(Empire State Buildings)
Even for the shortest cable on Psyche, we are talking about a lot of mass of cable. And for my purposes I like to have something to compare it too. So, I chose the mass of Empire State Building (331,122,430 kg).
Ok, so far we have established that for the Asteroid 16 Psyche, we need to lob the mass of 2.1 Empire state buildings worth of cable into an 87.5 m/s orbit. For Earth we would need 368x as much material, boosted to a much faster speed. That is what makes a space elevator for Earth utterly impractical. But for Psyche... it won't be cheap, but we may well be in the realm of what technology could pull off. In fact, this cable weighs less than some of the planetary settlements I have envisioned, and a lot less than some of the spacecraft.
Ok... so, still a bit of an engineering challenge. The Stretch factor tells you how much the cable is going to elongate under the load of the counterweight. Stress is how much load is on a unit section cable. Repeating the process for Ceres, but with a 730km cable:
And for completeness, let's try the Moon with a 4630km cable:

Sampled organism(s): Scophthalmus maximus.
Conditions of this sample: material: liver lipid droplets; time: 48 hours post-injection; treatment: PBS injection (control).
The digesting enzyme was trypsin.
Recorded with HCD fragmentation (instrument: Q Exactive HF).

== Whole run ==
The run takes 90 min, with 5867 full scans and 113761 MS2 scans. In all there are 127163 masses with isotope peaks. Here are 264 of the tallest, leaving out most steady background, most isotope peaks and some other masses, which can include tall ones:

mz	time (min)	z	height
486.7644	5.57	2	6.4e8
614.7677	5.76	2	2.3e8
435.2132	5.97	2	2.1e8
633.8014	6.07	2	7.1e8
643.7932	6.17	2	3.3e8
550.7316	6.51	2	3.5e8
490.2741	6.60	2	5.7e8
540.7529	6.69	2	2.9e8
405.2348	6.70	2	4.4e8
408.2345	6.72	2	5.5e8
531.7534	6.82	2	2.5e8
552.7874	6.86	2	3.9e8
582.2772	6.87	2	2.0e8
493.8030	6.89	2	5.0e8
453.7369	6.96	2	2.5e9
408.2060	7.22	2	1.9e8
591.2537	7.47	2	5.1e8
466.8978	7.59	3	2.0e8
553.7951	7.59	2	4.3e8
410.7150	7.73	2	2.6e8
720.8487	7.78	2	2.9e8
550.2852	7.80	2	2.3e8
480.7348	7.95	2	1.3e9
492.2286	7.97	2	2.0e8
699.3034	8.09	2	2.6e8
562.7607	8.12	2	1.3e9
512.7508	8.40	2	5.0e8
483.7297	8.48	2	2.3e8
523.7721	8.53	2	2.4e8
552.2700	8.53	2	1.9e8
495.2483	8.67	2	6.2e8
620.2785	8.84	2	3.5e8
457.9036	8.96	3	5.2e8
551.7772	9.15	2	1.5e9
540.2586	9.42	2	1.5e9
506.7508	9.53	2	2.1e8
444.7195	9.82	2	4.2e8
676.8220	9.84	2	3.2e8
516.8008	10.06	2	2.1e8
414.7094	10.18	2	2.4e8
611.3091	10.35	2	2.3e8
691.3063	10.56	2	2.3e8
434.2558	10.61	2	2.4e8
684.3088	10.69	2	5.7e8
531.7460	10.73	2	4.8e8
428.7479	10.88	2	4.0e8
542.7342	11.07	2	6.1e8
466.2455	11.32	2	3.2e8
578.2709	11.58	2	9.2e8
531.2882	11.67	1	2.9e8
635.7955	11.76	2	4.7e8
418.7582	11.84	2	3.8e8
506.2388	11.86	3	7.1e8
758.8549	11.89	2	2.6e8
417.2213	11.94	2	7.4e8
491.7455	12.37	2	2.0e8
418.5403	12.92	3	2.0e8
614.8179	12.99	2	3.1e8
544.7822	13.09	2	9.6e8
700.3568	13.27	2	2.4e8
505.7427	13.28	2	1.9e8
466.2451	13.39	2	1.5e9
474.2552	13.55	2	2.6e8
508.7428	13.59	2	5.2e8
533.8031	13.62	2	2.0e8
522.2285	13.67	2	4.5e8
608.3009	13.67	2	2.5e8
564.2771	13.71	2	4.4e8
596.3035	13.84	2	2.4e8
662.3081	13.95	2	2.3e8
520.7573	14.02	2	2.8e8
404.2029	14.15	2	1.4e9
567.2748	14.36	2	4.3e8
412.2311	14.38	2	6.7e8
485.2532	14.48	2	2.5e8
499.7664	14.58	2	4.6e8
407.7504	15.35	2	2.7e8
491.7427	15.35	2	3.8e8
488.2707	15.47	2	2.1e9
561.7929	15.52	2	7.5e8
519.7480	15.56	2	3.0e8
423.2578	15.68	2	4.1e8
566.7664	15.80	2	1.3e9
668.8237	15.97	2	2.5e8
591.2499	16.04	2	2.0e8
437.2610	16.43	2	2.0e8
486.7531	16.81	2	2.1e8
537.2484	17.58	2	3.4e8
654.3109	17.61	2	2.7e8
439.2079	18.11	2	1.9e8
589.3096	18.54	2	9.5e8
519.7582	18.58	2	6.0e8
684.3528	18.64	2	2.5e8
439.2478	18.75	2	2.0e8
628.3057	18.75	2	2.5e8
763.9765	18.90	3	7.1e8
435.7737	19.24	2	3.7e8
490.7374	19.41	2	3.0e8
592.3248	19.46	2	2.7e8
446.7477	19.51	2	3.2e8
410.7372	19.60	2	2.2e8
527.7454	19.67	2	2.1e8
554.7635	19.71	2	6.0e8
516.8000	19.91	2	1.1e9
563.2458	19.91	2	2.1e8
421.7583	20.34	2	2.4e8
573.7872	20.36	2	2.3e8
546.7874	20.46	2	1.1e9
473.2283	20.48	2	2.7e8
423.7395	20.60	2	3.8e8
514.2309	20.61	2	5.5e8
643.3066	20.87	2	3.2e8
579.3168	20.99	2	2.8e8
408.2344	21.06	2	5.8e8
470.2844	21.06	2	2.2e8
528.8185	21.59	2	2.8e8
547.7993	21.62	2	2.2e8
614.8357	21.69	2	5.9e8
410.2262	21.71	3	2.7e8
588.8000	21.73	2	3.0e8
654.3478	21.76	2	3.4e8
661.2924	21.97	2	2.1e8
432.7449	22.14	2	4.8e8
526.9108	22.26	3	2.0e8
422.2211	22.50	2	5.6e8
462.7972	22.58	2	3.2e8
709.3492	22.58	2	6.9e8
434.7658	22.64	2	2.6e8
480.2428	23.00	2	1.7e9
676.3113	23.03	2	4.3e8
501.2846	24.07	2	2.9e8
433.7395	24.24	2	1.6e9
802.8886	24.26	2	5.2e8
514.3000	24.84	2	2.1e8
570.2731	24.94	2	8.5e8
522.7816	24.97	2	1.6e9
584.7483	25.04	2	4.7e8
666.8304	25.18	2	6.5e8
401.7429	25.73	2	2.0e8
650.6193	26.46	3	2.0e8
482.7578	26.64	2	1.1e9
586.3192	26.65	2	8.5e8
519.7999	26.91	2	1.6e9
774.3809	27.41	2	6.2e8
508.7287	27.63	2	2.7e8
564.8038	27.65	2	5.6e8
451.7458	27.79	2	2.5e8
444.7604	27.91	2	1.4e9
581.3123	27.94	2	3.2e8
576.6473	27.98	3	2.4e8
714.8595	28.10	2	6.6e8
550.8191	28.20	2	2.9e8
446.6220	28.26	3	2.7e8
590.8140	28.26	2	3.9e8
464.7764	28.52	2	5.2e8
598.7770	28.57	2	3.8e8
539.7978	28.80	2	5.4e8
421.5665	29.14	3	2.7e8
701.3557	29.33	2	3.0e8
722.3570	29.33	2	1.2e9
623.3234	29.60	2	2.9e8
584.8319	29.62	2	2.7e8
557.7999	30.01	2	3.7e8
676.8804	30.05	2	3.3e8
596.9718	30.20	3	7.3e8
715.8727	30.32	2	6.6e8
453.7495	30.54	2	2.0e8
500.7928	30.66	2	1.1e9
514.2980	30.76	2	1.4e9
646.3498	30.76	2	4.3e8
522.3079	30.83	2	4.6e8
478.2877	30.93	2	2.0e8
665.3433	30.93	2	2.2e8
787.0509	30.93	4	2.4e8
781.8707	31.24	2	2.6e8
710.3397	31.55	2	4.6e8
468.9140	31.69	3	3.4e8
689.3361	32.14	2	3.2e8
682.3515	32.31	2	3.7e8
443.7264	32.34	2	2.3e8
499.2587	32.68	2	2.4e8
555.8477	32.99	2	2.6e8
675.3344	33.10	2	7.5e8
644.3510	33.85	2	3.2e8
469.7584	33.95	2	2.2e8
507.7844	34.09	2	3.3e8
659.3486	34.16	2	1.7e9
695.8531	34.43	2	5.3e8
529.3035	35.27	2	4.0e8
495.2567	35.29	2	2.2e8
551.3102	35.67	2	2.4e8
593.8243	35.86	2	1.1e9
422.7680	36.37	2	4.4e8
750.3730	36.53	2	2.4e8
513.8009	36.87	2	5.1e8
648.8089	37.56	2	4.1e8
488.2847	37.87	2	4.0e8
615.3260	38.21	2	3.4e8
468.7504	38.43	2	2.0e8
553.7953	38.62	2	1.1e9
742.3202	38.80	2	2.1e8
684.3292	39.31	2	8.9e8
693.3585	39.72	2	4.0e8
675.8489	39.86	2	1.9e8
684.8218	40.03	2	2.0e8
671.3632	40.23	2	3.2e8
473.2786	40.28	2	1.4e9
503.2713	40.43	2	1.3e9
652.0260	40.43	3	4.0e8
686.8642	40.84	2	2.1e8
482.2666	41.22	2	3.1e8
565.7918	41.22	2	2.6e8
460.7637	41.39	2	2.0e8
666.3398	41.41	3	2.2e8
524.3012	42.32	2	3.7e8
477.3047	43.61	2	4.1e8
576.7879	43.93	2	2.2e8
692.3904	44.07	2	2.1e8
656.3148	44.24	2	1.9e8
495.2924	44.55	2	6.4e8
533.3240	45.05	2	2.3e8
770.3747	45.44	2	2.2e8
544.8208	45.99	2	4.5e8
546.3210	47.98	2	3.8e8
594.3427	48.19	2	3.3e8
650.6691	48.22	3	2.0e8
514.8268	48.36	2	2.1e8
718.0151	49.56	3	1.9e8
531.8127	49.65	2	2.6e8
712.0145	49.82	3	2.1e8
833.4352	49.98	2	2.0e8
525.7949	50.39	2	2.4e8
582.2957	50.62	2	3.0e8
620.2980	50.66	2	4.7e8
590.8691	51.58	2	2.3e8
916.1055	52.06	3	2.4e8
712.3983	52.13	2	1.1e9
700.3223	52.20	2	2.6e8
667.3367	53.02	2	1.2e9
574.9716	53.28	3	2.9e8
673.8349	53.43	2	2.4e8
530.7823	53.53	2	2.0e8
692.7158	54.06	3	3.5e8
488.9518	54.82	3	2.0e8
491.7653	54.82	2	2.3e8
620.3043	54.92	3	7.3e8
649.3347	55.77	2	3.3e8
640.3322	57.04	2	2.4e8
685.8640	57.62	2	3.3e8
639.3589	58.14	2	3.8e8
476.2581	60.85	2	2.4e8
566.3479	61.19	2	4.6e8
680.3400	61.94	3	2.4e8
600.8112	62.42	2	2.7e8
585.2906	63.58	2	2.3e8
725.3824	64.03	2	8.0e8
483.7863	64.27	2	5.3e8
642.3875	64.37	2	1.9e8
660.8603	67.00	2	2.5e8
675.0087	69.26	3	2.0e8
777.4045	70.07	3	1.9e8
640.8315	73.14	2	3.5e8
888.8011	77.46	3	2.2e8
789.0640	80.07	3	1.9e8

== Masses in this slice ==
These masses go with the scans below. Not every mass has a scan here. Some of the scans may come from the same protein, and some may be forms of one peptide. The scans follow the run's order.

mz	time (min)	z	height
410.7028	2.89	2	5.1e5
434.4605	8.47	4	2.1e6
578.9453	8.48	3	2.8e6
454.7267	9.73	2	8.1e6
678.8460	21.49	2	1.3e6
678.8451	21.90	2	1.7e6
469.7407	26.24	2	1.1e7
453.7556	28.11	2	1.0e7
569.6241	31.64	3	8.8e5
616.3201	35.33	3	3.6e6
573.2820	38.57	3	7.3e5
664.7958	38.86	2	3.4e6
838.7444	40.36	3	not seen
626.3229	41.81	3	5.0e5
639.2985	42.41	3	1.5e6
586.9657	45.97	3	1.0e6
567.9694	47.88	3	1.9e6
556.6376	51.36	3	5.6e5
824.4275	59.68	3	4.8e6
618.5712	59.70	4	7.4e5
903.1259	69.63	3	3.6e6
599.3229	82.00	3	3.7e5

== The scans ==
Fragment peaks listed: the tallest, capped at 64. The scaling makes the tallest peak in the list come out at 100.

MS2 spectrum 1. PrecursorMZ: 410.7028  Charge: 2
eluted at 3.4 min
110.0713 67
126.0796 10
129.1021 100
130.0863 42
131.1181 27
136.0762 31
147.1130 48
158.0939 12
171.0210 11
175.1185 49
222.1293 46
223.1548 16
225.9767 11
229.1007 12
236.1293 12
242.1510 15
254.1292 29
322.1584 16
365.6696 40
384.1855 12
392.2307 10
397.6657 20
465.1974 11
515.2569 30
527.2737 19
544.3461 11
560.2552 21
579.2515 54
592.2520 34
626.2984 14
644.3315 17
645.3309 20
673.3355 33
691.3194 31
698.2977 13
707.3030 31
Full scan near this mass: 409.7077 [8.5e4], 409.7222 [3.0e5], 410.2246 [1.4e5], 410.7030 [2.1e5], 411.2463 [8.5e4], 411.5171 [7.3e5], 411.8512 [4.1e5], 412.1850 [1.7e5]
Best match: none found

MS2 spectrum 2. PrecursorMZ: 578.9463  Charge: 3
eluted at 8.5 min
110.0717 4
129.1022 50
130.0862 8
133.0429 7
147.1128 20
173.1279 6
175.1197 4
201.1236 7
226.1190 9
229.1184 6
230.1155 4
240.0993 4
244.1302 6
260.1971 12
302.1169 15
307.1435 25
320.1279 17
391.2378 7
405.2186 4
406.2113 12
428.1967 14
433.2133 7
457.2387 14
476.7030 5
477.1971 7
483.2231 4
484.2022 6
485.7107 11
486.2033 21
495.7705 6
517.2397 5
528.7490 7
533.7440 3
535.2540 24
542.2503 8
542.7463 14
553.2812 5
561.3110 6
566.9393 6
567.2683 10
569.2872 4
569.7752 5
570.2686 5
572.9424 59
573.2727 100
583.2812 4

And finally... Earth. With a 35786km long cable...
But we have more to wrestle with than energy to orbit. Note that stress column. I picked the cable on the Golden Gate Bridge because we know roughly how much weight it can hold. The strength of wire rope is a very well understood problem in Engineering. The bridge is still standing after nearly a century, so they must have gotten the answer right. Long story short, the strength of a cable increases with the cross sectional area. And you can build up immense cross sectional areas by adding together smaller wires.
Two cables on the Golden Gate Bridge hold up about 21,772,000 kg of structure. So we can say that each cable is holding up half. But we are concerned with WEIGHT so, we have to remember to multiply mass by Gravity (9.8 m/s^2) to get Newtons: 1.066800e+08 N. The stress on those cables is the load / area. Thus we can guestimate a safe stress to be 1.604200e+08 Pascals.
However raw strength isn't the complete answer. Steel rope (and indeed virtually every structural material) stretches under load. Below the yield strength, steel stretches by a relationship between stress and strain known as the Young's Modulus. Stretch the material to the yield strength. and you will permanently deform the material. The material will continue stretching until the ultimate tensile strength, at which point it will break. For generic structural steel, the Young's Modulus is 2.00e11, the Yield Strength is 2.5e8 Pa, and the Ultimate Tensile Strength is 4.0e+08 Pa.